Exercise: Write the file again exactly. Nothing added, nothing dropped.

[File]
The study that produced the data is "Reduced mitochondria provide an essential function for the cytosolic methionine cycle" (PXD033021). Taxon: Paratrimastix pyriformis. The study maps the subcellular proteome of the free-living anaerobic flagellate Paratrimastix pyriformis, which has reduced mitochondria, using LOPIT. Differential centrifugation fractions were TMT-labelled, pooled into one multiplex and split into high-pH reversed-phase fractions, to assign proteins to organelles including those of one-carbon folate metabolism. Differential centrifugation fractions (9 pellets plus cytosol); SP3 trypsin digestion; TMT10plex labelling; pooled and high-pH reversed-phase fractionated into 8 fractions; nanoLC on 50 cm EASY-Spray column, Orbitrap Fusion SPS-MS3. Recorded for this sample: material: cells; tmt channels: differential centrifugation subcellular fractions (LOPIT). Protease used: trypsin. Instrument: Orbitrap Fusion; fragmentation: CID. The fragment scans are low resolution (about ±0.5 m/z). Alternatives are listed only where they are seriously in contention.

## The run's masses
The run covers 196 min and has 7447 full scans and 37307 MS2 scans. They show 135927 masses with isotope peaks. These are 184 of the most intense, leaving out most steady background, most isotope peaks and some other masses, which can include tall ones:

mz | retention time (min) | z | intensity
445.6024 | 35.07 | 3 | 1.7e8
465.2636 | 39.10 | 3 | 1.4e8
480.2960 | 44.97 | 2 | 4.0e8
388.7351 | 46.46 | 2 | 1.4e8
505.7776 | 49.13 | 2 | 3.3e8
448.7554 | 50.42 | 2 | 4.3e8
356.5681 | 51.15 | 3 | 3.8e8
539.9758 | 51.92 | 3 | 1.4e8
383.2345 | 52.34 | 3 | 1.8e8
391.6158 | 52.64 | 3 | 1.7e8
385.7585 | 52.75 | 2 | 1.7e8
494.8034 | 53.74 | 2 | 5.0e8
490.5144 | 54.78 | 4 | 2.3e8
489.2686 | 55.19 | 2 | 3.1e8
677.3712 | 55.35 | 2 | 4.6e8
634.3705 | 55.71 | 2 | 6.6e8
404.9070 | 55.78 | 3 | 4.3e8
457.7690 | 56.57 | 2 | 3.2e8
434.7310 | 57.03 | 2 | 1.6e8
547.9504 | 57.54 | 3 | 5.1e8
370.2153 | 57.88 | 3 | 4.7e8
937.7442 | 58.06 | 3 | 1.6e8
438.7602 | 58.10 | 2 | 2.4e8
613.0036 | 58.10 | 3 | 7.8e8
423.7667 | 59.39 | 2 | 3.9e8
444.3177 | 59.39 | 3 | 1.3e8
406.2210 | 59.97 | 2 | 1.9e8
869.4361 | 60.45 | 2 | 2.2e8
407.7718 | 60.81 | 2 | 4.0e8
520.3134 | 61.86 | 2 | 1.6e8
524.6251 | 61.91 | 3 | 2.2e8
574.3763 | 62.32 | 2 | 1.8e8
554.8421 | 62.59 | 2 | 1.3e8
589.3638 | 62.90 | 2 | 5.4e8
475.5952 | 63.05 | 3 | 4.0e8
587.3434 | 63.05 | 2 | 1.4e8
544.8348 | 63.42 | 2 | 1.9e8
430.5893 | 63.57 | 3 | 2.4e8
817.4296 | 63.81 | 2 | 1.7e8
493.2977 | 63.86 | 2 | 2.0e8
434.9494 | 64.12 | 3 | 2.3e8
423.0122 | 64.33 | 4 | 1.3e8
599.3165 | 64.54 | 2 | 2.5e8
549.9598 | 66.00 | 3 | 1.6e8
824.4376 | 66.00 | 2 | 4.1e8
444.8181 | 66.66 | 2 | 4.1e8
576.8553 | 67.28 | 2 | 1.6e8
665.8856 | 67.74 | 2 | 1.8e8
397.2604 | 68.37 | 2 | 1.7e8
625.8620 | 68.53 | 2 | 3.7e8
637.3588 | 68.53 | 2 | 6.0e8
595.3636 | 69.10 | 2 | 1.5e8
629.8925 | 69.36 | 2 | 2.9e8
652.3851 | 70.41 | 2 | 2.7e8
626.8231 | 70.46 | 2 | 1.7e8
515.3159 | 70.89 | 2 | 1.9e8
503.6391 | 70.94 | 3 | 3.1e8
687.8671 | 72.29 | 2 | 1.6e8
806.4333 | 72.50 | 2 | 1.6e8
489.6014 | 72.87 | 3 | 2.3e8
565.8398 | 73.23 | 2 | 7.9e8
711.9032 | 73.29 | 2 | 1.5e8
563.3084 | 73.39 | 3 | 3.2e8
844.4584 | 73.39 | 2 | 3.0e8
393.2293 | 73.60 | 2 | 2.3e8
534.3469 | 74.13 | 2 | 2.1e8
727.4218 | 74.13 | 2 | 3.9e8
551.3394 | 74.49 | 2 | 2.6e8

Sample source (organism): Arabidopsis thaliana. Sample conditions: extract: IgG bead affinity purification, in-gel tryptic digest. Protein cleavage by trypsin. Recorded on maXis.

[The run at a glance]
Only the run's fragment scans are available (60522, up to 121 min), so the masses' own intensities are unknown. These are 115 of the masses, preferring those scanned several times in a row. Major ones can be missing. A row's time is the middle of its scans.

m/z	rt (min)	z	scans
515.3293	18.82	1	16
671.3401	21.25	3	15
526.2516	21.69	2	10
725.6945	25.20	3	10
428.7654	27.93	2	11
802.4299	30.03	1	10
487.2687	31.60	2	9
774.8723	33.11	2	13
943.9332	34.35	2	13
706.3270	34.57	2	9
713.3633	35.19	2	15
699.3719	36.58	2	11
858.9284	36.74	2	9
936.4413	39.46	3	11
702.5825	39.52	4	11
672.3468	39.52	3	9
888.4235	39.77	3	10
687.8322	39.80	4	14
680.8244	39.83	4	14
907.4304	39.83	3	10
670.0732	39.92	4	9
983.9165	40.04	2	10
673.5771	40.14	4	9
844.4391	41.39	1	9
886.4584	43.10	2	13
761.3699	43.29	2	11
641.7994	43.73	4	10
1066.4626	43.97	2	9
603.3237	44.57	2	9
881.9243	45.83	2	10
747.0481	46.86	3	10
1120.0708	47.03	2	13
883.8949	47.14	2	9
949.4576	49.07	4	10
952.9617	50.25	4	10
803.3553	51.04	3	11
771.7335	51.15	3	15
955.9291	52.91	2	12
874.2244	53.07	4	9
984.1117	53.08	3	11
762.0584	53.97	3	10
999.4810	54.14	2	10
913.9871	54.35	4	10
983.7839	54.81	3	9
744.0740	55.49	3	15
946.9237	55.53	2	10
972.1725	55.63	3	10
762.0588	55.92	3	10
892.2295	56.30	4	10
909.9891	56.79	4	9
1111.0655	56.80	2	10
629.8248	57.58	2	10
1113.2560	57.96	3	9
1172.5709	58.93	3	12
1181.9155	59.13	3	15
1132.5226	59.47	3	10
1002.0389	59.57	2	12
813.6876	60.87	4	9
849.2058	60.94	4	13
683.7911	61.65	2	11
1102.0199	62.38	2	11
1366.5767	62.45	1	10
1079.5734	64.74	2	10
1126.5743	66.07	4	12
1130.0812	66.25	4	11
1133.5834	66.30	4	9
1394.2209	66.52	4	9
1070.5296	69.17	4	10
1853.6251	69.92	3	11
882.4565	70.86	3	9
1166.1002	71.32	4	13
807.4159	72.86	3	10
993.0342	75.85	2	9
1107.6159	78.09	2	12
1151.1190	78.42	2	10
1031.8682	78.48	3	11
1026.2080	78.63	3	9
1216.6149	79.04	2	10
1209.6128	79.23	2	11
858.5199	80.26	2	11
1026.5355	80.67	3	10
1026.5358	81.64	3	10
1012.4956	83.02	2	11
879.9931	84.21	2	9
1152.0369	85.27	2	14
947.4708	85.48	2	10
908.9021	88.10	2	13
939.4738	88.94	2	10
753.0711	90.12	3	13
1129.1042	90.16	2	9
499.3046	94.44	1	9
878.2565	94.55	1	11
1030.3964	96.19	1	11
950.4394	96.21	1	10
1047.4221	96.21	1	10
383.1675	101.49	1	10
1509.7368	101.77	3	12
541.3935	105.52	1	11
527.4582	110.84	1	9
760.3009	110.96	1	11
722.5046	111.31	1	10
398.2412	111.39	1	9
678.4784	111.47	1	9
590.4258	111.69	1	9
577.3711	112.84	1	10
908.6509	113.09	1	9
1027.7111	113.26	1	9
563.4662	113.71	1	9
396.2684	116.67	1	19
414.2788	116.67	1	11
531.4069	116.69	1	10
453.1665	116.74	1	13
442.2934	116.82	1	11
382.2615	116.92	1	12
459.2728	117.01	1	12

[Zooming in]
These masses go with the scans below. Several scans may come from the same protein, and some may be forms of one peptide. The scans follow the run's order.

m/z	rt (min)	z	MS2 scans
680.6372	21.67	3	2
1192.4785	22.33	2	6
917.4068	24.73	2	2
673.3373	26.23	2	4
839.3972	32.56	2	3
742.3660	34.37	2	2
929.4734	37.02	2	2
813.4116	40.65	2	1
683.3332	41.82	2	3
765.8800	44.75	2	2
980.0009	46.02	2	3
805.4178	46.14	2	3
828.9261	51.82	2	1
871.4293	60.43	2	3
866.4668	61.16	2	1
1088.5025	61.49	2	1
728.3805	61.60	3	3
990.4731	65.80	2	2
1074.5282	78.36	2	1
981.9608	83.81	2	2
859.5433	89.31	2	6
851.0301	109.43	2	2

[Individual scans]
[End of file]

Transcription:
The study that produced the data is "Reduced mitochondria provide an essential function for the cytosolic methionine cycle" (PXD033021). Taxon: Paratrimastix pyriformis. The study maps the subcellular proteome of the free-living anaerobic flagellate Paratrimastix pyriformis, which has reduced mitochondria, using LOPIT. Differential centrifugation fractions were TMT-labelled, pooled into one multiplex and split into high-pH reversed-phase fractions, to assign proteins to organelles including those of one-carbon folate metabolism. Differential centrifugation fractions (9 pellets plus cytosol); SP3 trypsin digestion; TMT10plex labelling; pooled and high-pH reversed-phase fractionated into 8 fractions; nanoLC on 50 cm EASY-Spray column, Orbitrap Fusion SPS-MS3. Recorded for this sample: material: cells; tmt channels: differential centrifugation subcellular fractions (LOPIT). Protease used: trypsin. Instrument: Orbitrap Fusion; fragmentation: CID. The fragment scans are low resolution (about ±0.5 m/z). Alternatives are listed only where they are seriously in contention.

## The run's masses
The run covers 196 min and has 7447 full scans and 37307 MS2 scans. They show 135927 masses with isotope peaks. These are 184 of the most intense, leaving out most steady background, most isotope peaks and some other masses, which can include tall ones:

mz | retention time (min) | z | intensity
445.6024 | 35.07 | 3 | 1.7e8
465.2636 | 39.10 | 3 | 1.4e8
480.2960 | 44.97 | 2 | 4.0e8
388.7351 | 46.46 | 2 | 1.4e8
505.7776 | 49.13 | 2 | 3.3e8
448.7554 | 50.42 | 2 | 4.3e8
356.5681 | 51.15 | 3 | 3.8e8
539.9758 | 51.92 | 3 | 1.4e8
383.2345 | 52.34 | 3 | 1.8e8
391.6158 | 52.64 | 3 | 1.7e8
385.7585 | 52.75 | 2 | 1.7e8
494.8034 | 53.74 | 2 | 5.0e8
490.5144 | 54.78 | 4 | 2.3e8
489.2686 | 55.19 | 2 | 3.1e8
677.3712 | 55.35 | 2 | 4.6e8
634.3705 | 55.71 | 2 | 6.6e8
404.9070 | 55.78 | 3 | 4.3e8
457.7690 | 56.57 | 2 | 3.2e8
434.7310 | 57.03 | 2 | 1.6e8
547.9504 | 57.54 | 3 | 5.1e8
370.2153 | 57.88 | 3 | 4.7e8
937.7442 | 58.06 | 3 | 1.6e8
438.7602 | 58.10 | 2 | 2.4e8
613.0036 | 58.10 | 3 | 7.8e8
423.7667 | 59.39 | 2 | 3.9e8
444.3177 | 59.39 | 3 | 1.3e8
406.2210 | 59.97 | 2 | 1.9e8
869.4361 | 60.45 | 2 | 2.2e8
407.7718 | 60.81 | 2 | 4.0e8
520.3134 | 61.86 | 2 | 1.6e8
524.6251 | 61.91 | 3 | 2.2e8
574.3763 | 62.32 | 2 | 1.8e8
554.8421 | 62.59 | 2 | 1.3e8
589.3638 | 62.90 | 2 | 5.4e8
475.5952 | 63.05 | 3 | 4.0e8
587.3434 | 63.05 | 2 | 1.4e8
544.8348 | 63.42 | 2 | 1.9e8
430.5893 | 63.57 | 3 | 2.4e8
817.4296 | 63.81 | 2 | 1.7e8
493.2977 | 63.86 | 2 | 2.0e8
434.9494 | 64.12 | 3 | 2.3e8
423.0122 | 64.33 | 4 | 1.3e8
599.3165 | 64.54 | 2 | 2.5e8
549.9598 | 66.00 | 3 | 1.6e8
824.4376 | 66.00 | 2 | 4.1e8
444.8181 | 66.66 | 2 | 4.1e8
576.8553 | 67.28 | 2 | 1.6e8
665.8856 | 67.74 | 2 | 1.8e8
397.2604 | 68.37 | 2 | 1.7e8
625.8620 | 68.53 | 2 | 3.7e8
637.3588 | 68.53 | 2 | 6.0e8
595.3636 | 69.10 | 2 | 1.5e8
629.8925 | 69.36 | 2 | 2.9e8
652.3851 | 70.41 | 2 | 2.7e8
626.8231 | 70.46 | 2 | 1.7e8
515.3159 | 70.89 | 2 | 1.9e8
503.6391 | 70.94 | 3 | 3.1e8
687.8671 | 72.29 | 2 | 1.6e8
806.4333 | 72.50 | 2 | 1.6e8
489.6014 | 72.87 | 3 | 2.3e8
565.8398 | 73.23 | 2 | 7.9e8
711.9032 | 73.29 | 2 | 1.5e8
563.3084 | 73.39 | 3 | 3.2e8
844.4584 | 73.39 | 2 | 3.0e8
393.2293 | 73.60 | 2 | 2.3e8
534.3469 | 74.13 | 2 | 2.1e8
727.4218 | 74.13 | 2 | 3.9e8
551.3394 | 74.49 | 2 | 2.6e8

Sample source (organism): Arabidopsis thaliana. Sample conditions: extract: IgG bead affinity purification, in-gel tryptic digest. Protein cleavage by trypsin. Recorded on maXis.

[The run at a glance]
Only the run's fragment scans are available (60522, up to 121 min), so the masses' own intensities are unknown. These are 115 of the masses, preferring those scanned several times in a row. Major ones can be missing. A row's time is the middle of its scans.

m/z	rt (min)	z	scans
515.3293	18.82	1	16
671.3401	21.25	3	15
526.2516	21.69	2	10
725.6945	25.20	3	10
428.7654	27.93	2	11
802.4299	30.03	1	10
487.2687	31.60	2	9
774.8723	33.11	2	13
943.9332	34.35	2	13
706.3270	34.57	2	9
713.3633	35.19	2	15
699.3719	36.58	2	11
858.9284	36.74	2	9
936.4413	39.46	3	11
702.5825	39.52	4	11
672.3468	39.52	3	9
888.4235	39.77	3	10
687.8322	39.80	4	14
680.8244	39.83	4	14
907.4304	39.83	3	10
670.0732	39.92	4	9
983.9165	40.04	2	10
673.5771	40.14	4	9
844.4391	41.39	1	9
886.4584	43.10	2	13
761.3699	43.29	2	11
641.7994	43.73	4	10
1066.4626	43.97	2	9
603.3237	44.57	2	9
881.9243	45.83	2	10
747.0481	46.86	3	10
1120.0708	47.03	2	13
883.8949	47.14	2	9
949.4576	49.07	4	10
952.9617	50.25	4	10
803.3553	51.04	3	11
771.7335	51.15	3	15
955.9291	52.91	2	12
874.2244	53.07	4	9
984.1117	53.08	3	11
762.0584	53.97	3	10
999.4810	54.14	2	10
913.9871	54.35	4	10
983.7839	54.81	3	9
744.0740	55.49	3	15
946.9237	55.53	2	10
972.1725	55.63	3	10
762.0588	55.92	3	10
892.2295	56.30	4	10
909.9891	56.79	4	9
1111.0655	56.80	2	10
629.8248	57.58	2	10
1113.2560	57.96	3	9
1172.5709	58.93	3	12
1181.9155	59.13	3	15
1132.5226	59.47	3	10
1002.0389	59.57	2	12
813.6876	60.87	4	9
849.2058	60.94	4	13
683.7911	61.65	2	11
1102.0199	62.38	2	11
1366.5767	62.45	1	10
1079.5734	64.74	2	10
1126.5743	66.07	4	12
1130.0812	66.25	4	11
1133.5834	66.30	4	9
1394.2209	66.52	4	9
1070.5296	69.17	4	10
1853.6251	69.92	3	11
882.4565	70.86	3	9
1166.1002	71.32	4	13
807.4159	72.86	3	10
993.0342	75.85	2	9
1107.6159	78.09	2	12
1151.1190	78.42	2	10
1031.8682	78.48	3	11
1026.2080	78.63	3	9
1216.6149	79.04	2	10
1209.6128	79.23	2	11
858.5199	80.26	2	11
1026.5355	80.67	3	10
1026.5358	81.64	3	10
1012.4956	83.02	2	11
879.9931	84.21	2	9
1152.0369	85.27	2	14
947.4708	85.48	2	10
908.9021	88.10	2	13
939.4738	88.94	2	10
753.0711	90.12	3	13
1129.1042	90.16	2	9
499.3046	94.44	1	9
878.2565	94.55	1	11
1030.3964	96.19	1	11
950.4394	96.21	1	10
1047.4221	96.21	1	10
383.1675	101.49	1	10
1509.7368	101.77	3	12
541.3935	105.52	1	11
527.4582	110.84	1	9
760.3009	110.96	1	11
722.5046	111.31	1	10
398.2412	111.39	1	9
678.4784	111.47	1	9
590.4258	111.69	1	9
577.3711	112.84	1	10
908.6509	113.09	1	9
1027.7111	113.26	1	9
563.4662	113.71	1	9
396.2684	116.67	1	19
414.2788	116.67	1	11
531.4069	116.69	1	10
453.1665	116.74	1	13
442.2934	116.82	1	11
382.2615	116.92	1	12
459.2728	117.01	1	12

[Zooming in]
These masses go with the scans below. Several scans may come from the same protein, and some may be forms of one peptide. The scans follow the run's order.

m/z	rt (min)	z	MS2 scans
680.6372	21.67	3	2
1192.4785	22.33	2	6
917.4068	24.73	2	2
673.3373	26.23	2	4
839.3972	32.56	2	3
742.3660	34.37	2	2
929.4734	37.02	2	2
813.4116	40.65	2	1
683.3332	41.82	2	3
765.8800	44.75	2	2
980.0009	46.02	2	3
805.4178	46.14	2	3
828.9261	51.82	2	1
871.4293	60.43	2	3
866.4668	61.16	2	1
1088.5025	61.49	2	1
728.3805	61.60	3	3
990.4731	65.80	2	2
1074.5282	78.36	2	1
981.9608	83.81	2	2
859.5433	89.31	2	6
851.0301	109.43	2	2

[Individual scans]